New Zealand's Sarah Mason steps up
Sarah Mason: The beginnings of a legend
‘Good things come in small packages’ and although Sarah Mason is a little over the ‘small’ comments her achievements for one so diminutive are reasonably astounding. I first met Sarah in Hawaii 2009, it was her first trip to the birthplace of surfing and although she had a significant amount of experience under her belt the transition to the power and size of Hawaii was a major step up.
Under the guidance of her sister Airini she surfed the legendary big waves of Sunset Beach and took on the other renowned breaks on surfing golden mile. One afternoon , when it was really big, I watched her get pounded at Pukekeha. The six to eight foot waves rolled relentlessly into the shallow beach, you could feel the force through the very stand you stood on.
After struggling for 20 minutes to get out she ended up back on the beach, a slightly quivering lip and nearly in tears, she sat on the beach obviously shaken. But to her credit after half an hour she gathered up her board and headed back out, it had not got any smaller in fact it had possible got bigger! But that is what sets Sarah apart from most 14 year old teenagers, a level of determination and courage often not found in surfers even twice her age.
This years ASP international female surf event in Taranaki was always going to be the stage from which the surfing world would see what Sarah Mason could do, she secured the wildcard to the world event (which in itself was significant) and the stage was set for something special.
Sarah Mason : photo Curl Magazine
Sarah approached each round in her quite unassuming way and although she seemed calm and centered she maintained she was ‘really nervous but I don’t have anything really to loose’ with the full support of her family and the local crowd (shared between her and local international surfer Paige Hareb) she went about doing what she does so well- surfing.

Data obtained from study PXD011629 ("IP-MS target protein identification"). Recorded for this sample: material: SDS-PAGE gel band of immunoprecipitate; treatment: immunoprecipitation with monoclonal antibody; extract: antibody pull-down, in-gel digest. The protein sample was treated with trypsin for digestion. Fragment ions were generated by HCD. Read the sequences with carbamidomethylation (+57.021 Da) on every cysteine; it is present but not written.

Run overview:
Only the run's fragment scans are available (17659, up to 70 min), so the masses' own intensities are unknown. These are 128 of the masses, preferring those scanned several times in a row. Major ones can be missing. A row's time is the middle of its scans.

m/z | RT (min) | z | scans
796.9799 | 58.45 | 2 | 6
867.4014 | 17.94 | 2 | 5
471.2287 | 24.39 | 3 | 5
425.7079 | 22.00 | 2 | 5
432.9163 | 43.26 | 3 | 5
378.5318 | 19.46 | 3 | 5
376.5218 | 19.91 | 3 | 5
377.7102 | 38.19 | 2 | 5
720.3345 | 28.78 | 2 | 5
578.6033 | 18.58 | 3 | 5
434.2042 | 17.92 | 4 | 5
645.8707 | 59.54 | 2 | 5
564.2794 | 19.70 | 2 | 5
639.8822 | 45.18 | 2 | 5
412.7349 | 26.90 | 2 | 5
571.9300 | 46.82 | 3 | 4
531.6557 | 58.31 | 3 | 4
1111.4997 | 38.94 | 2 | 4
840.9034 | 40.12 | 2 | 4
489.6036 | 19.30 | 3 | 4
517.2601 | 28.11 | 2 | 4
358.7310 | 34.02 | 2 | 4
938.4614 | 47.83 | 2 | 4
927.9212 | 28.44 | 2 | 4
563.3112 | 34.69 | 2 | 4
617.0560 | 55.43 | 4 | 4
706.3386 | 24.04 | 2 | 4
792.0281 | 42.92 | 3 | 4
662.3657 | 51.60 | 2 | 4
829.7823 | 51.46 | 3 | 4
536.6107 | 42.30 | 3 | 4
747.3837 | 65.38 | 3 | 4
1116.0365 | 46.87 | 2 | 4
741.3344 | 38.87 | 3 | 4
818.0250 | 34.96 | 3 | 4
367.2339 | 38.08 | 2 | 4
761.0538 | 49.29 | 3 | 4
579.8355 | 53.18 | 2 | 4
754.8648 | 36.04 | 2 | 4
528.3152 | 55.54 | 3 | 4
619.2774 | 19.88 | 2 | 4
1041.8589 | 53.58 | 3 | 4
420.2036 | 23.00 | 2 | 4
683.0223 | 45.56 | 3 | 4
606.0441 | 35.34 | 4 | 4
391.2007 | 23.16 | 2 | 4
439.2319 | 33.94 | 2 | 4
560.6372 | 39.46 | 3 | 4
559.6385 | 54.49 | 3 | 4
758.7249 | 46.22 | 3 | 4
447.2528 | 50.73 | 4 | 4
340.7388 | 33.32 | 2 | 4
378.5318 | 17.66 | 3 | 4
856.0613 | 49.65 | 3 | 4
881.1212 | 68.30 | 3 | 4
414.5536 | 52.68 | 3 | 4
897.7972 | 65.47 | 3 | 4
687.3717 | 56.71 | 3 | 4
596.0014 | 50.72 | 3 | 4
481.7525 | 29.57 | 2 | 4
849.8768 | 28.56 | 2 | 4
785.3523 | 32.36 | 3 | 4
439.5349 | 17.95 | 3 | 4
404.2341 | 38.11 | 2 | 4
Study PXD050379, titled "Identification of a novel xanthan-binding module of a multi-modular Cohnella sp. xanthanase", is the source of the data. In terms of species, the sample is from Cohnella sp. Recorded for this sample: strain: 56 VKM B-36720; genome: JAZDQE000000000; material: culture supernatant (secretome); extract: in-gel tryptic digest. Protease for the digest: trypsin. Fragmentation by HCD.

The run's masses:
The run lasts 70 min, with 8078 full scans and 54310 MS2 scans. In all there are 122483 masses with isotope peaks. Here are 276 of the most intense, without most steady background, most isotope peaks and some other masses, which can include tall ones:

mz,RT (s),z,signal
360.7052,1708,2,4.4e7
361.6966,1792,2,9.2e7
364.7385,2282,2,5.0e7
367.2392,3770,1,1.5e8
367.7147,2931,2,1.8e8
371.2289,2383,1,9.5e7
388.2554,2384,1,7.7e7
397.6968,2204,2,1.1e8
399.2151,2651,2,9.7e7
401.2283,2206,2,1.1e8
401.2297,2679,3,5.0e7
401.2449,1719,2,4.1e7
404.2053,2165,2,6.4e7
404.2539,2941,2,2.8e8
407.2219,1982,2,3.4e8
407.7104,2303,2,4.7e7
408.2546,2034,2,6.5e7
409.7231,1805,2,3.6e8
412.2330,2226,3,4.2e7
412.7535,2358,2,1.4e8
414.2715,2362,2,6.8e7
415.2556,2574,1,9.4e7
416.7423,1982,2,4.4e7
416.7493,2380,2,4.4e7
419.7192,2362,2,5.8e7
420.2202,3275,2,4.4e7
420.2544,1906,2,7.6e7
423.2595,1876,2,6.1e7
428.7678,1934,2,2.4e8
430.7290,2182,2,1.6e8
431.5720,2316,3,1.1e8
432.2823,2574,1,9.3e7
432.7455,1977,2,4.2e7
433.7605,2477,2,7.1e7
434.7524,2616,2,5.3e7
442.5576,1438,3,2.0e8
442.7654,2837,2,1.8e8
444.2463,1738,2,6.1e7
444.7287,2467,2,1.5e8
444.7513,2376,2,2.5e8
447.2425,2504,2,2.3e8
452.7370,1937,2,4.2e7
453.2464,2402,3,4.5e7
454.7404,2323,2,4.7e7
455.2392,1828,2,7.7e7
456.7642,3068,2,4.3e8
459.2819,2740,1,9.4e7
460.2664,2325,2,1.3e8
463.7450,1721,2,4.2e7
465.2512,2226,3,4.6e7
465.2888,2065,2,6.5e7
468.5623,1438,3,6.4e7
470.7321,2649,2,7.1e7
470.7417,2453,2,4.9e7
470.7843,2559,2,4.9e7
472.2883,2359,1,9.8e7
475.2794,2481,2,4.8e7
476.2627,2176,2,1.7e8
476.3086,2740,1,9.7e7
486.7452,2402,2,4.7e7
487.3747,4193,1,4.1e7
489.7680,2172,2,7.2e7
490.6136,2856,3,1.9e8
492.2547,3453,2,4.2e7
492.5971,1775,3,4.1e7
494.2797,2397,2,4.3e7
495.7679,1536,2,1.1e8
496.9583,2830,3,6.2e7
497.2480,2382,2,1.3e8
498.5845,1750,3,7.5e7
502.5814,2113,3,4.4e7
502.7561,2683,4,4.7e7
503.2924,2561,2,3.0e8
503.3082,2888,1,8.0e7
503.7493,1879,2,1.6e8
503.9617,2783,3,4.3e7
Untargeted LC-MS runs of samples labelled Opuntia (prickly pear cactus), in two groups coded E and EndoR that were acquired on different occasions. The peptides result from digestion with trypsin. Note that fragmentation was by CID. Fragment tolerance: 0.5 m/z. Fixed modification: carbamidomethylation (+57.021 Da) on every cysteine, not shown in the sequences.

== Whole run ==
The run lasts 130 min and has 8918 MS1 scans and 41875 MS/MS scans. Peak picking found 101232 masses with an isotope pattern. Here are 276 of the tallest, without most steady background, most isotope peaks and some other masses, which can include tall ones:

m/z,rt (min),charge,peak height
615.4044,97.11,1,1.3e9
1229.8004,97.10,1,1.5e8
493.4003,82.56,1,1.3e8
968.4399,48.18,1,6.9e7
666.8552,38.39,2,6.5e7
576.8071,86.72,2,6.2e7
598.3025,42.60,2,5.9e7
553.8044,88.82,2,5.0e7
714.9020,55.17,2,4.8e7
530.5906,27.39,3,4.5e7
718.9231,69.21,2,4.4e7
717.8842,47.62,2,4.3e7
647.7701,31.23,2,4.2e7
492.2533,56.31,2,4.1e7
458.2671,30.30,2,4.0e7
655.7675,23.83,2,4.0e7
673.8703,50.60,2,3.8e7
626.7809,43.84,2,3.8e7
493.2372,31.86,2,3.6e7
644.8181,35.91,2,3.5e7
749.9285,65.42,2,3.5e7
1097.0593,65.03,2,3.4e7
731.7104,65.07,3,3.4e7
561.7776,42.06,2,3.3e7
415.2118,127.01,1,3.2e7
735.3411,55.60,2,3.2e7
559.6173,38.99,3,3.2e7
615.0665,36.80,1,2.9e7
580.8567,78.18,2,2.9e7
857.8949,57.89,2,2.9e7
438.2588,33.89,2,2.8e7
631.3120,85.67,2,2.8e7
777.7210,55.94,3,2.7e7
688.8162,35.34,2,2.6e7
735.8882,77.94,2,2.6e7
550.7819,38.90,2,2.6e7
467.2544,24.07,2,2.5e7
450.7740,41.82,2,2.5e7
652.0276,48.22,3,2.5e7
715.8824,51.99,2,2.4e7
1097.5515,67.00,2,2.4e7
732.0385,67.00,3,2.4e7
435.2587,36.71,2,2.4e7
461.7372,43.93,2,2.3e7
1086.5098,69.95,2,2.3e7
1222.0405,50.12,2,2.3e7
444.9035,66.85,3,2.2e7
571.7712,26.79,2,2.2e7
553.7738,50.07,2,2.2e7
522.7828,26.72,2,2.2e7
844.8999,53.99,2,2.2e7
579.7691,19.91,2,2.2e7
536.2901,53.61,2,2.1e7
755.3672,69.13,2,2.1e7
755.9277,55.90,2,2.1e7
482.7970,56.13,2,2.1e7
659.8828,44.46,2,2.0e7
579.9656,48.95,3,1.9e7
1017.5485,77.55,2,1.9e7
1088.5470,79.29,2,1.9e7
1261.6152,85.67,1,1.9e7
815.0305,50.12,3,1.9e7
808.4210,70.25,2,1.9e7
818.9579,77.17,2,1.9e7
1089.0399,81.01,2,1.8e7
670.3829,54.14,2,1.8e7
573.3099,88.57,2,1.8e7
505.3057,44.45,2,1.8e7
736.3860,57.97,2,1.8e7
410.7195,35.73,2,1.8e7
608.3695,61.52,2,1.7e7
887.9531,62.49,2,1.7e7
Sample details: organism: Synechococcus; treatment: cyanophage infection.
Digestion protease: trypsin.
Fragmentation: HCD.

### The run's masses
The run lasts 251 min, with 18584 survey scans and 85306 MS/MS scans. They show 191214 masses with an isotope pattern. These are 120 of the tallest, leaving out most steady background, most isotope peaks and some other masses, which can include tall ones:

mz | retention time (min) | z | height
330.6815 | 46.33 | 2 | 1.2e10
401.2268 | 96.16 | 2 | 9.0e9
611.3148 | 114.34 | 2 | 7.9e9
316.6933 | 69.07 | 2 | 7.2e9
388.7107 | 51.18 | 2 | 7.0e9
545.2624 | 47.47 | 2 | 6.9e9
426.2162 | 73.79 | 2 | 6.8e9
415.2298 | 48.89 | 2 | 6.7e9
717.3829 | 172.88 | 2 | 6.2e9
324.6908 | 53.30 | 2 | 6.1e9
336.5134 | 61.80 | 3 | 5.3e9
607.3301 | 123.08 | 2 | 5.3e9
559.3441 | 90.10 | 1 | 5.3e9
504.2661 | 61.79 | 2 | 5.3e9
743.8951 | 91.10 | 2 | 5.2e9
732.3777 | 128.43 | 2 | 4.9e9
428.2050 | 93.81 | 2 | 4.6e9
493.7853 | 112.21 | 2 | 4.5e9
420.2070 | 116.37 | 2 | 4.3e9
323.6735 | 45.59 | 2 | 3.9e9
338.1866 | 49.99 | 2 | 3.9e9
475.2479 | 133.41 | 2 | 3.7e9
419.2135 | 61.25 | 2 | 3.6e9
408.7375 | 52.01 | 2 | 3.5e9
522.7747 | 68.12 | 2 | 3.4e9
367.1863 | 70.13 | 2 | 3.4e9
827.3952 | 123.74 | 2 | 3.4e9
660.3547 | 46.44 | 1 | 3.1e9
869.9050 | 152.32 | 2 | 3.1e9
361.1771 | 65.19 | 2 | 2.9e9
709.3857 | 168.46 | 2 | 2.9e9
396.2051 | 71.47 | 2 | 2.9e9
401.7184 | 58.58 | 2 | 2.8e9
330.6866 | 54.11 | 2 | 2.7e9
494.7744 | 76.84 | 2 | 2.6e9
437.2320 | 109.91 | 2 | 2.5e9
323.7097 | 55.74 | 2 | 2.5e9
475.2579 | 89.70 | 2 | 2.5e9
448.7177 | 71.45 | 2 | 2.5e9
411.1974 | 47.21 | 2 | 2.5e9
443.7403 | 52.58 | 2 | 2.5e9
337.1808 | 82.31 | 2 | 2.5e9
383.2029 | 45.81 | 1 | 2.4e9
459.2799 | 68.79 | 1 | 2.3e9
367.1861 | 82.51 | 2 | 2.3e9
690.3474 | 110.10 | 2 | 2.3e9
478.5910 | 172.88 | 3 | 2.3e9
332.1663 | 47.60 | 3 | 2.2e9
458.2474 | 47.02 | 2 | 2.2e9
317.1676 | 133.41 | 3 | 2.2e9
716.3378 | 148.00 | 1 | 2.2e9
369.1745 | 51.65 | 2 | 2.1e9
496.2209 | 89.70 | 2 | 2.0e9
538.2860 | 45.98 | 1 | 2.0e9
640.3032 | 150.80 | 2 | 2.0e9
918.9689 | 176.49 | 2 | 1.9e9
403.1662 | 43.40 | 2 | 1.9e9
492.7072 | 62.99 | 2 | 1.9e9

The Masons are no strangers to Taranaki, according to Rere, Sarah mother after visiting Taranaki ‘the draw of the blue sky, mountain and of course the surf‘ the family pulled up roots on the East coast moved in the mid1990s. They returned to Gisborne five years later, and then moved to Australia where they now live in Cabarita in New South Wales.
Adopted as a local after a small hick up in the first round, Sarah went on to do the unimaginable and knock out the world champion Steph Gilmore. The 15-year-old was well behind after Gilmore had posted an early ride of 8.33 and then backed that up with a 5.33 to give her an imposing lead.
Sarah, who does not seem to get easily managed to notch up a solid 6.93 with five minutes left.
Sarah Mason : photo Curl Magazine
As seconds ticked down and time almost up she produced a 7.10 to cause the biggest upset of the year (possibly the last few years). The crowd naturally went wild, it would be on par with your local teenager beating Tiger Woods at golf on your home course. She then went on to tip out Taranaki's national icon Paige Hareb in the quarterfinals.
Now in the semifinals against the Hawaiian super star Craissa Moore Sarah dream run came to an end, right up to the final hooter everyone held their breath for the fairy tale to continue but it was not to be. It is impossible to be disappointed at not getting to the final, sarah had taken control of women’s surfing for a week and everyone was exceptionally proud, mum, dad, family, Taranaki and the rest of New Zealand.
All in all an immense effort for one who celebrated her 15th birthday with a win in the New Zealand Open, then a day later, she won the Australasian Pro Junior title to earn the dream tour wildcard, then made it through to the semi finals against the worlds elite, making this simply one of the most remarkable weeks in New Zealand’s surfing history.